A man pours himself coffee. This is PROFESSOR LUNDMAN (60), an authoritarian academic in charge of Jason’s investigation. Fashion is not his thing, though the bow tie makes a statement.

There, I fixed it. Well, at least it got down to four rows.

Perhaps it’s just me, but eventually, a lot of time is spent on trimming and re-writing rather than keeping steady on the story. This is moot to the idea of writing in any text-editor on any device, but as long as these notes are made on-the-fly, there’s no reason to be scared off. That trimming would have been done anyway, just more effective.

Also, if one chooses to use a dedicated Fountain-supported editor, like John August’s Highland, the formatting is shown side-by-side almost as we type. But Highland only exist on the Mac. If one does not usually work on a Mac, it becomes cumbersome, at least until a similar piece of software is released on Windows and Linux. I hope that day is getting closer.

A request to screenplay application developers

First, have your software support importing Fountain spec’d text files. Then, include an optional ”I’m feeling lucky”-function, one that tries to correct uppercase on the first letter in a sentence coming on a new line. Writing in a flow on e.g. a phone doesn’t always autocorrect that first letter.

It would also be get lucky and fix characters like ”DANIEL (V.o.)” or ”DANIEL (vo)” to output the proper ”DANIEL (V.O.)”. (You noticed the case insensitivity, right?)

As it stands, I think Fountain is great when developing ideas and starting off on scenes. So far I’ve written about 30 pages in Fountain for a short novella screenplay and about the same on a draft feature.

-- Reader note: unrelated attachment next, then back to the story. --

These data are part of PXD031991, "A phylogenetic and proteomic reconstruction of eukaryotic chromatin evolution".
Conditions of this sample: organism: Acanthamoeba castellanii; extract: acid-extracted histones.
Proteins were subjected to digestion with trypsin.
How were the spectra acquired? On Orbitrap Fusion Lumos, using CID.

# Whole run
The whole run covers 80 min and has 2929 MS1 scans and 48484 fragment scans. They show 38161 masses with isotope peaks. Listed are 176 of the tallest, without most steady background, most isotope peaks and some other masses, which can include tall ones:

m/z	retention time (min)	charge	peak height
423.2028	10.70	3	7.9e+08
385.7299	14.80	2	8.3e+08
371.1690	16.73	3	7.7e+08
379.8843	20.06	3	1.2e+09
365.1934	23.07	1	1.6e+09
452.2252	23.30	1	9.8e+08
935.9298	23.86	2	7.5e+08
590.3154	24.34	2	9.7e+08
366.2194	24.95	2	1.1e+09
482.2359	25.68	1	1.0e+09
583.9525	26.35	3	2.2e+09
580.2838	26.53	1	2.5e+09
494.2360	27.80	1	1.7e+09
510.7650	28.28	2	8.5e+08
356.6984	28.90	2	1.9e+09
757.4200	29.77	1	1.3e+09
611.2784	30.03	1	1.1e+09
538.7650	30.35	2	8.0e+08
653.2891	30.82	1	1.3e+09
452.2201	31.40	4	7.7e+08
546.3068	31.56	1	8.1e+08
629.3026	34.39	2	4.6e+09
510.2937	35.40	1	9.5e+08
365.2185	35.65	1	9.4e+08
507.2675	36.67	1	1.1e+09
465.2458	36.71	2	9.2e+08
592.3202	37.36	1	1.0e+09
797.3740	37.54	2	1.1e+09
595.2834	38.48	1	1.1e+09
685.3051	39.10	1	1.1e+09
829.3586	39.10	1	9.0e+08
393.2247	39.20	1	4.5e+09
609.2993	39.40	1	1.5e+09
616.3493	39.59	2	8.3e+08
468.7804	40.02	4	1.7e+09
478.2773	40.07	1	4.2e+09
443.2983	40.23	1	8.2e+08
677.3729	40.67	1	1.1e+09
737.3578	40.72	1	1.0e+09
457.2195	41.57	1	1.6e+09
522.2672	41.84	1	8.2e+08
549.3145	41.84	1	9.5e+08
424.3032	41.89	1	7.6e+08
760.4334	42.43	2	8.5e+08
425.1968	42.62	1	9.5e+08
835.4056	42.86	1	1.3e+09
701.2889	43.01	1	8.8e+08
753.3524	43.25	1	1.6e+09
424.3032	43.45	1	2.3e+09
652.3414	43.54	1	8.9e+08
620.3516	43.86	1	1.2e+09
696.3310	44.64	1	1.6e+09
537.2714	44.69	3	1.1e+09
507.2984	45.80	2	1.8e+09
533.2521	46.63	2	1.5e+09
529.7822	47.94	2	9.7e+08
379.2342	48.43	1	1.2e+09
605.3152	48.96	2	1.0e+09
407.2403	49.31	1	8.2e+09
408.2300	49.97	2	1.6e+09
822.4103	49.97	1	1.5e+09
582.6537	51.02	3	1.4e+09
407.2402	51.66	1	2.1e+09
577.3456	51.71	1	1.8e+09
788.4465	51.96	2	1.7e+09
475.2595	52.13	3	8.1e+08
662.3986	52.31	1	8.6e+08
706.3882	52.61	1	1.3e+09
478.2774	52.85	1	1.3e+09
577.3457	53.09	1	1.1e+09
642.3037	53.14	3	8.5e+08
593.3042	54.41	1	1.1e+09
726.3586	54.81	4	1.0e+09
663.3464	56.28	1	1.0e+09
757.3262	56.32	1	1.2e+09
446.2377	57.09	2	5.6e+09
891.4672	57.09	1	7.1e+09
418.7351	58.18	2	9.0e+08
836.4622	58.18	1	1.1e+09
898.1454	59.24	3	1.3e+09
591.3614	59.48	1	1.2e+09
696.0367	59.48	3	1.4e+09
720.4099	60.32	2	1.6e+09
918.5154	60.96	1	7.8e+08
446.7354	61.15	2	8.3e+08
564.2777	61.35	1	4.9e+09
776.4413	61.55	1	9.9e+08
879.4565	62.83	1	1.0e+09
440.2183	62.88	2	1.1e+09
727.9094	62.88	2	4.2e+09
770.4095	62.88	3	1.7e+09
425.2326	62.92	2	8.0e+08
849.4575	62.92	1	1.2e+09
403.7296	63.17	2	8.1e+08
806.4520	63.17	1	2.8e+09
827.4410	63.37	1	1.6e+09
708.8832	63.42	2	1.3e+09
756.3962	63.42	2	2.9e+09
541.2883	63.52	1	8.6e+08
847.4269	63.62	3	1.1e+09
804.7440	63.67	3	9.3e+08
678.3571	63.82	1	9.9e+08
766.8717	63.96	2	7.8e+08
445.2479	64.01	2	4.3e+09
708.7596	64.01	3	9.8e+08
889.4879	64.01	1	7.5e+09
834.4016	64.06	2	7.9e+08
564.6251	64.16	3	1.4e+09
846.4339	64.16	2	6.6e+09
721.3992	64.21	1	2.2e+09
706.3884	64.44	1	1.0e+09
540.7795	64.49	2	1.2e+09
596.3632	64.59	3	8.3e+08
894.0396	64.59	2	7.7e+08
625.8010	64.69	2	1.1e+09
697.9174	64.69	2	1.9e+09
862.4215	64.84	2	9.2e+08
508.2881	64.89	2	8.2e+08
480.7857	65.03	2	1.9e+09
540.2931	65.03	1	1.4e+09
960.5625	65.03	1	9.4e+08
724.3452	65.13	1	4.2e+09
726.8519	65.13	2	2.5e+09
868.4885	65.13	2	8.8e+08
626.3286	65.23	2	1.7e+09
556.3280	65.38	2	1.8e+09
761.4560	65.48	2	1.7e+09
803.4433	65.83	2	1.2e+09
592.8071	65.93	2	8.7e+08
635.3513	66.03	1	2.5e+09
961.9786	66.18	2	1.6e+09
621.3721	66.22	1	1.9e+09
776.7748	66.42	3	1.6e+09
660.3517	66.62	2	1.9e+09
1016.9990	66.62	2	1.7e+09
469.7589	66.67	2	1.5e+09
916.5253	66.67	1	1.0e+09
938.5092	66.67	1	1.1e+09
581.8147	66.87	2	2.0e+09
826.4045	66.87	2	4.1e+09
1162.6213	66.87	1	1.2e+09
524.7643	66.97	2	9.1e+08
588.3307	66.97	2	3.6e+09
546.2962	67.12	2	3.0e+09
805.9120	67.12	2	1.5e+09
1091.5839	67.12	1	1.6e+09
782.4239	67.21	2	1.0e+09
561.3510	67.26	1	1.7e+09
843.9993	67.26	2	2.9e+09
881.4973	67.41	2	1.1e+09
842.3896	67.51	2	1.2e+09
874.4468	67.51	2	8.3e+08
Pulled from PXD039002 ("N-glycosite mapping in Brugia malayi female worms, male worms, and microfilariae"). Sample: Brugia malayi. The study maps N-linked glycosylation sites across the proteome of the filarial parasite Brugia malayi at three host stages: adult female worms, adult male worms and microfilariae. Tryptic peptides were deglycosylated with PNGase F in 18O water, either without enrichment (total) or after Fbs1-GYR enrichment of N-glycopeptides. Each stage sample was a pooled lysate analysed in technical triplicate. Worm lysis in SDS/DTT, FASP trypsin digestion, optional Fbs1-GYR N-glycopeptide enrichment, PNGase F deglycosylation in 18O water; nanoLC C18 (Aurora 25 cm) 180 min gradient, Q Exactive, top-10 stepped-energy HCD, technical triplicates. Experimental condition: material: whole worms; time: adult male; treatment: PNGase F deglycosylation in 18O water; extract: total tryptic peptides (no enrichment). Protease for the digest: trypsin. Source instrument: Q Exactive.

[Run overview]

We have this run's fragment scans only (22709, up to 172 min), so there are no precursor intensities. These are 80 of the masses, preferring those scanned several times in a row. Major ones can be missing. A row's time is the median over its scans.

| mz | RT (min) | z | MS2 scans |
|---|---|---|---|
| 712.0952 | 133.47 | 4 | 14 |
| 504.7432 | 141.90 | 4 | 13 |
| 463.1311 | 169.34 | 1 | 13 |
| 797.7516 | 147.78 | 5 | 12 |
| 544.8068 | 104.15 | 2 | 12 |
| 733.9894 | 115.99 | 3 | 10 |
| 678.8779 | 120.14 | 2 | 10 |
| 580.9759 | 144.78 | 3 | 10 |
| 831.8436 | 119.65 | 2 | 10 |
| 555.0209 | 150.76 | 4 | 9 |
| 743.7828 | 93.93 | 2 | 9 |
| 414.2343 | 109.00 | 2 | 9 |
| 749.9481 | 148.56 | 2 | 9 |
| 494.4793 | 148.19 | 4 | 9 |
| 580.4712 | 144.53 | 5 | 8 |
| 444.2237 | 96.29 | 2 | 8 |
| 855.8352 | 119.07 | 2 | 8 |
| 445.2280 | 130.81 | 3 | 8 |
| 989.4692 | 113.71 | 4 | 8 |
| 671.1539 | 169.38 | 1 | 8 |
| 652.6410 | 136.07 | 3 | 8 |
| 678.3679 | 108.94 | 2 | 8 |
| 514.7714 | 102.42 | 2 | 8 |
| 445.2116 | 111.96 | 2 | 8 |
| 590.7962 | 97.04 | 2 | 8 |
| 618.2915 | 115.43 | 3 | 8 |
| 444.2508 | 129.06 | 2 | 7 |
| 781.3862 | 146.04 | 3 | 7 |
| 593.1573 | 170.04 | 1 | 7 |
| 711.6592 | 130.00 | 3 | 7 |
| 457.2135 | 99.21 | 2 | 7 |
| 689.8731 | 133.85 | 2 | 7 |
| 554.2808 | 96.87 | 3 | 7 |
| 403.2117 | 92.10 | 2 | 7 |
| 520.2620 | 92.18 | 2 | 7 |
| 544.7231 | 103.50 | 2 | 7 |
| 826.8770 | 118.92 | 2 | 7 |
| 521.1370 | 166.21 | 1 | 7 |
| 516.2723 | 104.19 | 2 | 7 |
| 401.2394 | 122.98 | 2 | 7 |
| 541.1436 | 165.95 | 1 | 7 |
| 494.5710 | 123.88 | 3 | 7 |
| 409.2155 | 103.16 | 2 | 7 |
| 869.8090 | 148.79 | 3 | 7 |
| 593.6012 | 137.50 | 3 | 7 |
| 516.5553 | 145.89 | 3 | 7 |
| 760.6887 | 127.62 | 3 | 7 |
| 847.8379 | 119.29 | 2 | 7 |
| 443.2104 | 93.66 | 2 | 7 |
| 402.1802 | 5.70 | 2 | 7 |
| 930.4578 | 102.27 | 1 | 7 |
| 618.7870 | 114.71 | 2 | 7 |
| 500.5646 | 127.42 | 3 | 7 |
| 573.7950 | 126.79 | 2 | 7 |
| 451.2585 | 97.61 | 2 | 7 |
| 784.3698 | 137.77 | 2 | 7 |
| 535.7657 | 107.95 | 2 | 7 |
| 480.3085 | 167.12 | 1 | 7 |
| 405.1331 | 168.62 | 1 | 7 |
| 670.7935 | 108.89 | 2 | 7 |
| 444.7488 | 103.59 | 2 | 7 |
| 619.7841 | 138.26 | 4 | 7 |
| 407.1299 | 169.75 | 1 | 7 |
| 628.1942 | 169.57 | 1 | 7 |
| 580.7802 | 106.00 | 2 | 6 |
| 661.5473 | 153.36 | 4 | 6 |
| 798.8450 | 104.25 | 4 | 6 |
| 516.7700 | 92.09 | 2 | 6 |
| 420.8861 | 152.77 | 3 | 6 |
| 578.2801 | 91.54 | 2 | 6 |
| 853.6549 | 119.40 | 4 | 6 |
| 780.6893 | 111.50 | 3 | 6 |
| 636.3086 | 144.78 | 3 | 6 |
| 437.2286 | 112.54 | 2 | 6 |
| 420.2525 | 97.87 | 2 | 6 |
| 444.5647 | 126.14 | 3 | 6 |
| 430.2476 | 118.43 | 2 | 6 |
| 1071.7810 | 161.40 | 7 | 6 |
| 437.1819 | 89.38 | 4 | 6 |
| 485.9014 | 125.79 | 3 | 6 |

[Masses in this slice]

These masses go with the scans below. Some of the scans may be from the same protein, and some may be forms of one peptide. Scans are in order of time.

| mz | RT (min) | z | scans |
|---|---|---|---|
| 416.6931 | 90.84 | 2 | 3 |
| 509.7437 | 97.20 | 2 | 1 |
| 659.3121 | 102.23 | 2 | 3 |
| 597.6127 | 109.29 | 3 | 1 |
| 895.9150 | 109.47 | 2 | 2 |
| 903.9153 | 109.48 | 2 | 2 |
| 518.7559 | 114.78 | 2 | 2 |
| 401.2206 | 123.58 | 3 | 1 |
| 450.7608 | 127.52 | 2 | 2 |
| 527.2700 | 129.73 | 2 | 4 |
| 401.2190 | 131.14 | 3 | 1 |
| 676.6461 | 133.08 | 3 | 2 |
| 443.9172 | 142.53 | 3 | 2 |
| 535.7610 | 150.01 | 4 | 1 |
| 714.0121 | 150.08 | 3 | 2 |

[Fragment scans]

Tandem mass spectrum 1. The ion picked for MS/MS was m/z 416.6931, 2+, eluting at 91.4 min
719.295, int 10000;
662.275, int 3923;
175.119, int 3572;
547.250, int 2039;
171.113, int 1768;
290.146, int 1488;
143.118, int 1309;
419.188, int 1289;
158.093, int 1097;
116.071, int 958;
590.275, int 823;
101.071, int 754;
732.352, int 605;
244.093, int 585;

My senses already tell me that there would be a lot of work of trimming and re-writing if I had continued to a full feature length around 110 pages. As an experiment I dare not import that feature project, aka ”The Heist Movie”, into i.e. Celtx, Trelby or other screenplay applications until I have made it through the first draft!

Once I format that screenplay feature in Fountain format to proper standards through e.g. Screenplain.com or imported to Celtx from .txt (with manual labor added), I don’t feel the urge to go back to that Fountain text file again. It has served its purpose already, even though the screenplay draft is still not complete.

But I am positive I’ve found a great way to start off! Soon I will ”get it” and get used to it ever more.

Reflections on Celtx after my first 100 days

So in truth I’ve been using it closer to 200 days, but it sounded cooler with the hundred. If not daily, I’ve at least been tampering with writing projects on a weekly basis since I first installed it. I’ve written a full feature (Day Before The Dead) started a book project and have a handful of other feature projects in early stages. Overall I’m quite happy, else I would have looked for alternatives at a much earlier stage. That said, I’d like to share what I believe are weak points on important features and missing or deficient functionality. This applies to Celtx version 2.9.1, Celtx Script and Celtx Studio as per November 2011.

Export Data – the ’Master Catalog’
I’m an amateur writer. Admittedly I have not paid much attention to the pre- and post-production functions in Celtx. One major thing I did notice was the poor export function for marked up content, schedules, reports etc. It does exports a .csv file which is easily imported to a spreadsheet (i.e. Microsoft Excel), but it’s only a short summary. It doesn’t contain all the details, far from it: notes, details of character info, scene info etc. is not exported. This should be left to the user/production assistant to filter and clean up, not for Celtx to censor. Export it all, it’s there! And the information contained is not massive enough to choke any normal spreadsheet!